We scrutinize this to an unhealthy level. We identified that and just decided to go with it. What I like to do is go in and cut the potatoes up for two purposes: one, you're going to release steam, and two, you're looking for imperfections in the potatoes. Sometimes, the potatoes grow up too fast, and when it does it'll leave a core in the middle, and that core, you'll see it and it'll get hard, sometimes it'll be off color, but it will leave lumps in your potatoes. So you're always looking for things that may stand in between you and the perfect potato.

We scrutinize this to an unhealthy level.

This steam that's coming out of it is literally just moisture. The drier the potato, the better. Which is why we cut it so slow. Now, we use a food mill, or a ricer, and we use the smallest setting that we can. One thing that I never do is force the potatoes through — I let the food mill do the work. That way, if there is one of those imperfections we talked about, you're not forcing pieces through that are going to make it lumpy or gritty or not perfect.

They need to go back on the low heat as we work them into a puree. And they should just ball up, like a dough. You're actually working hard on those starches right now. This the most important part of the process. This is probably the most underrated part of the process — actually working the potatoes. You can use a wooden spoon, but I prefer a rubber spatula so I can get into the corners. Once you feel like you've got a really nice puree, you can start chipping in the butter.

At this point, we treat it like a sauce and start emulsifying the butter a little at a time. You really are making an emulsification with the potato puree. It reminds me of pat a choux dough for éclairs and profiteroles. It really is beautiful. It's fun for me to work with it at this volume. With every pound you add, there's a little more room for error. The good thing about this process is you can make these far in advance and keep them warm.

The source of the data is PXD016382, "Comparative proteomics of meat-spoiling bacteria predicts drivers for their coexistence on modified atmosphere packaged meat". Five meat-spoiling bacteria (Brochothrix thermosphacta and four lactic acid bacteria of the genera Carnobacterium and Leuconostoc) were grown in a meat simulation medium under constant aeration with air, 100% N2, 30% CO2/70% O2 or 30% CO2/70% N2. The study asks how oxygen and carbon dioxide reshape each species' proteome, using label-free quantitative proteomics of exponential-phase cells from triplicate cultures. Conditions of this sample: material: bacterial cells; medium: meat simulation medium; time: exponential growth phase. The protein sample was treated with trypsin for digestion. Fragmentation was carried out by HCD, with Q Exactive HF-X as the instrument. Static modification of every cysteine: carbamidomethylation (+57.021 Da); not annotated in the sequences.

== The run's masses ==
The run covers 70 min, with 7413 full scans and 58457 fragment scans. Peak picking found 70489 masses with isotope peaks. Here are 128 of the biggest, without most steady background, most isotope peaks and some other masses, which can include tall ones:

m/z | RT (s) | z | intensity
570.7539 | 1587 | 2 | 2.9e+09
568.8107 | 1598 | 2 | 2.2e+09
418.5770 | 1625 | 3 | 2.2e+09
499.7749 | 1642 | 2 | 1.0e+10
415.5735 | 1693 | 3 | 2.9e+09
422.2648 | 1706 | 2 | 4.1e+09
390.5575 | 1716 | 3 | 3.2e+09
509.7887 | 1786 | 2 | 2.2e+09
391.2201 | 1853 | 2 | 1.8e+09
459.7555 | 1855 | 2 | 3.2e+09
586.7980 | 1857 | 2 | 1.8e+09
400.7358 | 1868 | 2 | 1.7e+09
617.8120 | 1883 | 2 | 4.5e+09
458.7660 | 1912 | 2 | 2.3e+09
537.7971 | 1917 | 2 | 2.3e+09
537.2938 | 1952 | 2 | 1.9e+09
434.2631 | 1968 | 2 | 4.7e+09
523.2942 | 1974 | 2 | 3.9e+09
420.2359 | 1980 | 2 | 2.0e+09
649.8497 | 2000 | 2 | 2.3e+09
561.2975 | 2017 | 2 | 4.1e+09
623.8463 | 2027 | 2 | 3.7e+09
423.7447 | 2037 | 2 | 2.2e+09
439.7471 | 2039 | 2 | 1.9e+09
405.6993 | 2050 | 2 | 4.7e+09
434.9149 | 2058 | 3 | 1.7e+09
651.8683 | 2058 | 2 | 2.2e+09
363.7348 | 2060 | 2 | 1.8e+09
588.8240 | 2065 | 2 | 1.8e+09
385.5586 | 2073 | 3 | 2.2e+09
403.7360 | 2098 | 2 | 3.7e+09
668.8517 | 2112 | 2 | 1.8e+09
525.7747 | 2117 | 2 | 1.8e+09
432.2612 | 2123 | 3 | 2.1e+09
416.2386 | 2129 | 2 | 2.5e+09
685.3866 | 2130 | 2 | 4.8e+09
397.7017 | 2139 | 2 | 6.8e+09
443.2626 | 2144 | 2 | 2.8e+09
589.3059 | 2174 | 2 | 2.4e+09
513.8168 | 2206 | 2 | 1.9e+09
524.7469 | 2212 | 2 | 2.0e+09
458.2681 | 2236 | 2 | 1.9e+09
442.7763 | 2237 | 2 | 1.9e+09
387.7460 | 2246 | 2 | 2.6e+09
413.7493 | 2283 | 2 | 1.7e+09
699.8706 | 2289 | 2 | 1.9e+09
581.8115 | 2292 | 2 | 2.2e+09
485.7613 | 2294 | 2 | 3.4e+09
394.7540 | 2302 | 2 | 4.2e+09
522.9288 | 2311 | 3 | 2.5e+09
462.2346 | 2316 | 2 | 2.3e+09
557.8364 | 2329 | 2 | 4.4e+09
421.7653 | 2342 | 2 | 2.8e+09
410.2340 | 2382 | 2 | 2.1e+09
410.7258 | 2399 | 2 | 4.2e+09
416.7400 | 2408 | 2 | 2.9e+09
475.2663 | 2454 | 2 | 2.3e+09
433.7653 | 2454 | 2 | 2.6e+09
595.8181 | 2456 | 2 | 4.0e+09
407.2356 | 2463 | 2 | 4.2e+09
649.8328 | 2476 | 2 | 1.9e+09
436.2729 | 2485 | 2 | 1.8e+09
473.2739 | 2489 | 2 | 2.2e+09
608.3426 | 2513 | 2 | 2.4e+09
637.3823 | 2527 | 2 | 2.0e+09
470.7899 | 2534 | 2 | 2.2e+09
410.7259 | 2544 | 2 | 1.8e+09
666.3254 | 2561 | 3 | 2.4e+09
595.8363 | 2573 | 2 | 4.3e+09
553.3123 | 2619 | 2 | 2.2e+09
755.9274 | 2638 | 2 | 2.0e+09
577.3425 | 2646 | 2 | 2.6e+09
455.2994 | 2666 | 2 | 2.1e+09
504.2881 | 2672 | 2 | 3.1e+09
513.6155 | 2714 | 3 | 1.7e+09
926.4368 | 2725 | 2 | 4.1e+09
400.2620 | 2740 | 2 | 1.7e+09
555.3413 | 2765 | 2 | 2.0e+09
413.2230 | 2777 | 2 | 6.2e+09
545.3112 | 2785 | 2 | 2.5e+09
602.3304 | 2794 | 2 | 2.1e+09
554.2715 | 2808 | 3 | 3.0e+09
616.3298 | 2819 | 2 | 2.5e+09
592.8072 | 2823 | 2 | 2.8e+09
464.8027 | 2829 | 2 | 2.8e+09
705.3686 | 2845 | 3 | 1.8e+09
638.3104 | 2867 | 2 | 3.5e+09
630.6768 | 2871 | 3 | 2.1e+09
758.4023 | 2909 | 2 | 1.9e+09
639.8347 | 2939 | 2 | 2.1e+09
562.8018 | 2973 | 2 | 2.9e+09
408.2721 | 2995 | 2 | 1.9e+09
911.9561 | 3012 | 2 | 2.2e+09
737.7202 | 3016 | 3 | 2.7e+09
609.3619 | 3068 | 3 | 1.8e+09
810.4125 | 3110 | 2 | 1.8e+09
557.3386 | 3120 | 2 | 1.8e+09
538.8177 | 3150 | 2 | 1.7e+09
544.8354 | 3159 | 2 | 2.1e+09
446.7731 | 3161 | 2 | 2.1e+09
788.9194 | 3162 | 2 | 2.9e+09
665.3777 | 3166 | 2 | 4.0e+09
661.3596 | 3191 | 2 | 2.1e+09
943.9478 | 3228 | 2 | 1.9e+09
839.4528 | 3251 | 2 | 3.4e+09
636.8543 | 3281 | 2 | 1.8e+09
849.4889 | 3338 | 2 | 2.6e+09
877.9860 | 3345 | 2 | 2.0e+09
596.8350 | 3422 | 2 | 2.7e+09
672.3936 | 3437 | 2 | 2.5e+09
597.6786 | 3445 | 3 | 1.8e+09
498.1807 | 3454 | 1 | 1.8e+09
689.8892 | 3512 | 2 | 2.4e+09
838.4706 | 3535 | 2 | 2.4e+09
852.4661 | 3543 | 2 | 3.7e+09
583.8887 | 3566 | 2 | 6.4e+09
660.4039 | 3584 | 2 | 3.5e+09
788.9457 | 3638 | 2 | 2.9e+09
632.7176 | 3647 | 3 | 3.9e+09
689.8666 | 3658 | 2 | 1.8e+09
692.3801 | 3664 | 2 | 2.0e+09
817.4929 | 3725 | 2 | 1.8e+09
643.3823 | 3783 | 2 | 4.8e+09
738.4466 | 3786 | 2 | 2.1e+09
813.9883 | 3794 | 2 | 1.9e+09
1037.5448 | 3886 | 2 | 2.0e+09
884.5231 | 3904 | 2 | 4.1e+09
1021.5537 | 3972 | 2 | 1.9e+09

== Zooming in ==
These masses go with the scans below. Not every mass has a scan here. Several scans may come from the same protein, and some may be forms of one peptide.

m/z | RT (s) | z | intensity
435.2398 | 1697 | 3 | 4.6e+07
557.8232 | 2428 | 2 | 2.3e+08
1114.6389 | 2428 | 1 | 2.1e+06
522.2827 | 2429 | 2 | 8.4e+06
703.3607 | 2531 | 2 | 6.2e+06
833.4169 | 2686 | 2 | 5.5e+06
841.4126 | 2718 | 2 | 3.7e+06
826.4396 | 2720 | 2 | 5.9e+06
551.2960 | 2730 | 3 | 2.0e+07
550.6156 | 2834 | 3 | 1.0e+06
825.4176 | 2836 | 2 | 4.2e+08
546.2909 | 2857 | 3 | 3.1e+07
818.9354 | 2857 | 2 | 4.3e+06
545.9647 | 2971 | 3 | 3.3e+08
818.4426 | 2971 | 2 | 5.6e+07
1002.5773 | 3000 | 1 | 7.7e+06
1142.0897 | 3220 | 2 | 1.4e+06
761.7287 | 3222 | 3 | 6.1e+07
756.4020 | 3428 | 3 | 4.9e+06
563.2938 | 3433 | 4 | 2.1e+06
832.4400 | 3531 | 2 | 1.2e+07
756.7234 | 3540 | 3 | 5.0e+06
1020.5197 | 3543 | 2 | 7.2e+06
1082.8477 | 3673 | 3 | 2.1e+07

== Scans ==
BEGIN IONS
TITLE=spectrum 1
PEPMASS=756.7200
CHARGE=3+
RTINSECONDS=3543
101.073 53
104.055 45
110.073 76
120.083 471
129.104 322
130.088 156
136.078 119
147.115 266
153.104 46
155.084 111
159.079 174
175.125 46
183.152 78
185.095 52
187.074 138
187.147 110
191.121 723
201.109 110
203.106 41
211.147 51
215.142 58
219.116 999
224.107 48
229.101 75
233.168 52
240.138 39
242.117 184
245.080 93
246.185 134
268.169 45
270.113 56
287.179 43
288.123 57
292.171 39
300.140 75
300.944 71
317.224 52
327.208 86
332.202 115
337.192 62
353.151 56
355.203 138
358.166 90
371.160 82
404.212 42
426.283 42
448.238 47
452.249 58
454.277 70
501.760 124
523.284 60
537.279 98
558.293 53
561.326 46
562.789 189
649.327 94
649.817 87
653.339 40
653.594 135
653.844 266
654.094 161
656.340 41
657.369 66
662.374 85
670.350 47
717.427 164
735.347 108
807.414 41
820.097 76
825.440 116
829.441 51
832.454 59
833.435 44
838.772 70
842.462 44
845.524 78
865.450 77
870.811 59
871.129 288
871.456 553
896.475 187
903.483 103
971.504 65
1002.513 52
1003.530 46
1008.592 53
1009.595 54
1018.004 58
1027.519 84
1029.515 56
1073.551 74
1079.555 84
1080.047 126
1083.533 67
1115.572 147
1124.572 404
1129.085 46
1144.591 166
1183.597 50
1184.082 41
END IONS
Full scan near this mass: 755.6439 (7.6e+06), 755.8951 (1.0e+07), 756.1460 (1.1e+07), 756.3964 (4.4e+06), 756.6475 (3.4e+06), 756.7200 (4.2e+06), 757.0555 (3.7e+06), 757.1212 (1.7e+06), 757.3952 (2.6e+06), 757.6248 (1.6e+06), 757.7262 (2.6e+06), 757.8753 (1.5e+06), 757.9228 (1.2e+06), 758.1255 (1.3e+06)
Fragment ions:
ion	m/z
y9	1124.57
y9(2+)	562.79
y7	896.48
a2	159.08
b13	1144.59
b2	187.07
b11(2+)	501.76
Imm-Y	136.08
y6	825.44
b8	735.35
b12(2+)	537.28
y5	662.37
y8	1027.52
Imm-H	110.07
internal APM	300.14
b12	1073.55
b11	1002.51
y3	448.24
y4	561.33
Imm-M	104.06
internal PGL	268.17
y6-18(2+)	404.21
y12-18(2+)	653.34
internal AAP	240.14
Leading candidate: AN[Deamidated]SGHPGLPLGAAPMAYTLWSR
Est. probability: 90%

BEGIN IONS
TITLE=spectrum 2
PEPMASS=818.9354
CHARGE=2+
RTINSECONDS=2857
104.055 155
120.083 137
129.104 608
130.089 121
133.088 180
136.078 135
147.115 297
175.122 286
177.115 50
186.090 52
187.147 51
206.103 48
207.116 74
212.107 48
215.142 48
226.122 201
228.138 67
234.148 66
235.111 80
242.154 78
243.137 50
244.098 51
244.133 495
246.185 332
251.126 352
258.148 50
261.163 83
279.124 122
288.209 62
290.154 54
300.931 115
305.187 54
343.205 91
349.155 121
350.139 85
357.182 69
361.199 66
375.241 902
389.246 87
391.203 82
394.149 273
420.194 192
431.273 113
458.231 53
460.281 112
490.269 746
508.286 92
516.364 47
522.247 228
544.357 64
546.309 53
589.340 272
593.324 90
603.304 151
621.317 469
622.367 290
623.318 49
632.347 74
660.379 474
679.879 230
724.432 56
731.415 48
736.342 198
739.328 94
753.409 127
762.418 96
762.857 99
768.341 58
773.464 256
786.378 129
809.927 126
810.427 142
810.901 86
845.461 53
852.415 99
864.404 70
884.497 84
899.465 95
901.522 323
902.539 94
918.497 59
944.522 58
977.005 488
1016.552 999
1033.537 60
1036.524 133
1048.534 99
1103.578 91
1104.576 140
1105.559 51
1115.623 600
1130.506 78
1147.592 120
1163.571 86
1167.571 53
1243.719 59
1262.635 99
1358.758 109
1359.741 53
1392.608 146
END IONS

I added about eight tablespoons of butter for five pounds of potatoes. We can taste them, but I can see they are getting glossy and silky. We get the cream nice and hot and start adding it in little by little. This is one of the things that Lata comes by everyday and tries. It's so near and dear to his heart. It's a right of passage for the cooks to execute this dish. It's a mile marker for the kitchen. We hold it so near and dear to our hearts. It's important that something like this that's been on the menu for so long, to not become part of the grind. If the chef passed it off to his right hand man, and then if he passed it off to one of the other cooks, then you have what we call the Crab Cake Theory — where it started as something amazing, but by the time it was passed down the line, it became another terrible crab cake.

[Photos: Leslie McKellar]


At this point, we would store the potato puree for service, but I'm going to spoon this out, layer by layer for the finished product. You take a lot of cues from taste, or sound, or smell, but I can always tell they're perfect by how they streak off the spoon. It should leave a beautiful ribbon, but leave a nice concentric circle on the plate. Once you get to here, you can do so many things with it. If you want to celebrate, you can shave truffles on top of them. Potato puree is the ultimate backdrop for whatever seasonal thing you're doing. Or you can eat them on their own and be incredibly happy.


It's a good sign if you're working up some perspiration. When you're making potato puree, nothing else is happening in the world. I'll work this in a smaller pot for the finished presentation. The recipe is very luxurious and slightly gluttonous, so we're conservative with the seasoning. We season with restraint. It shows sensibility and skill. We're trying to show off the potato in the purest form. We use kosher salt and just a knife tip of white pepper. There should be enough that you think, "Why are these so good?" But not, "Oh, that's white pepper."

... try to make your potatoes look like Walden Pond ...

We plate it this way to give that final touch of care. With a lot of things we do, it's important to think about this meticulous style of plating for the guests, because it translates into other things that you do. The potato puree is so symbolic for us, that if you're super careful in how you plate it, and try to make your potatoes look like Walden Pond, then everything you do, you'll do with care.

[Photos: Leslie McKellar]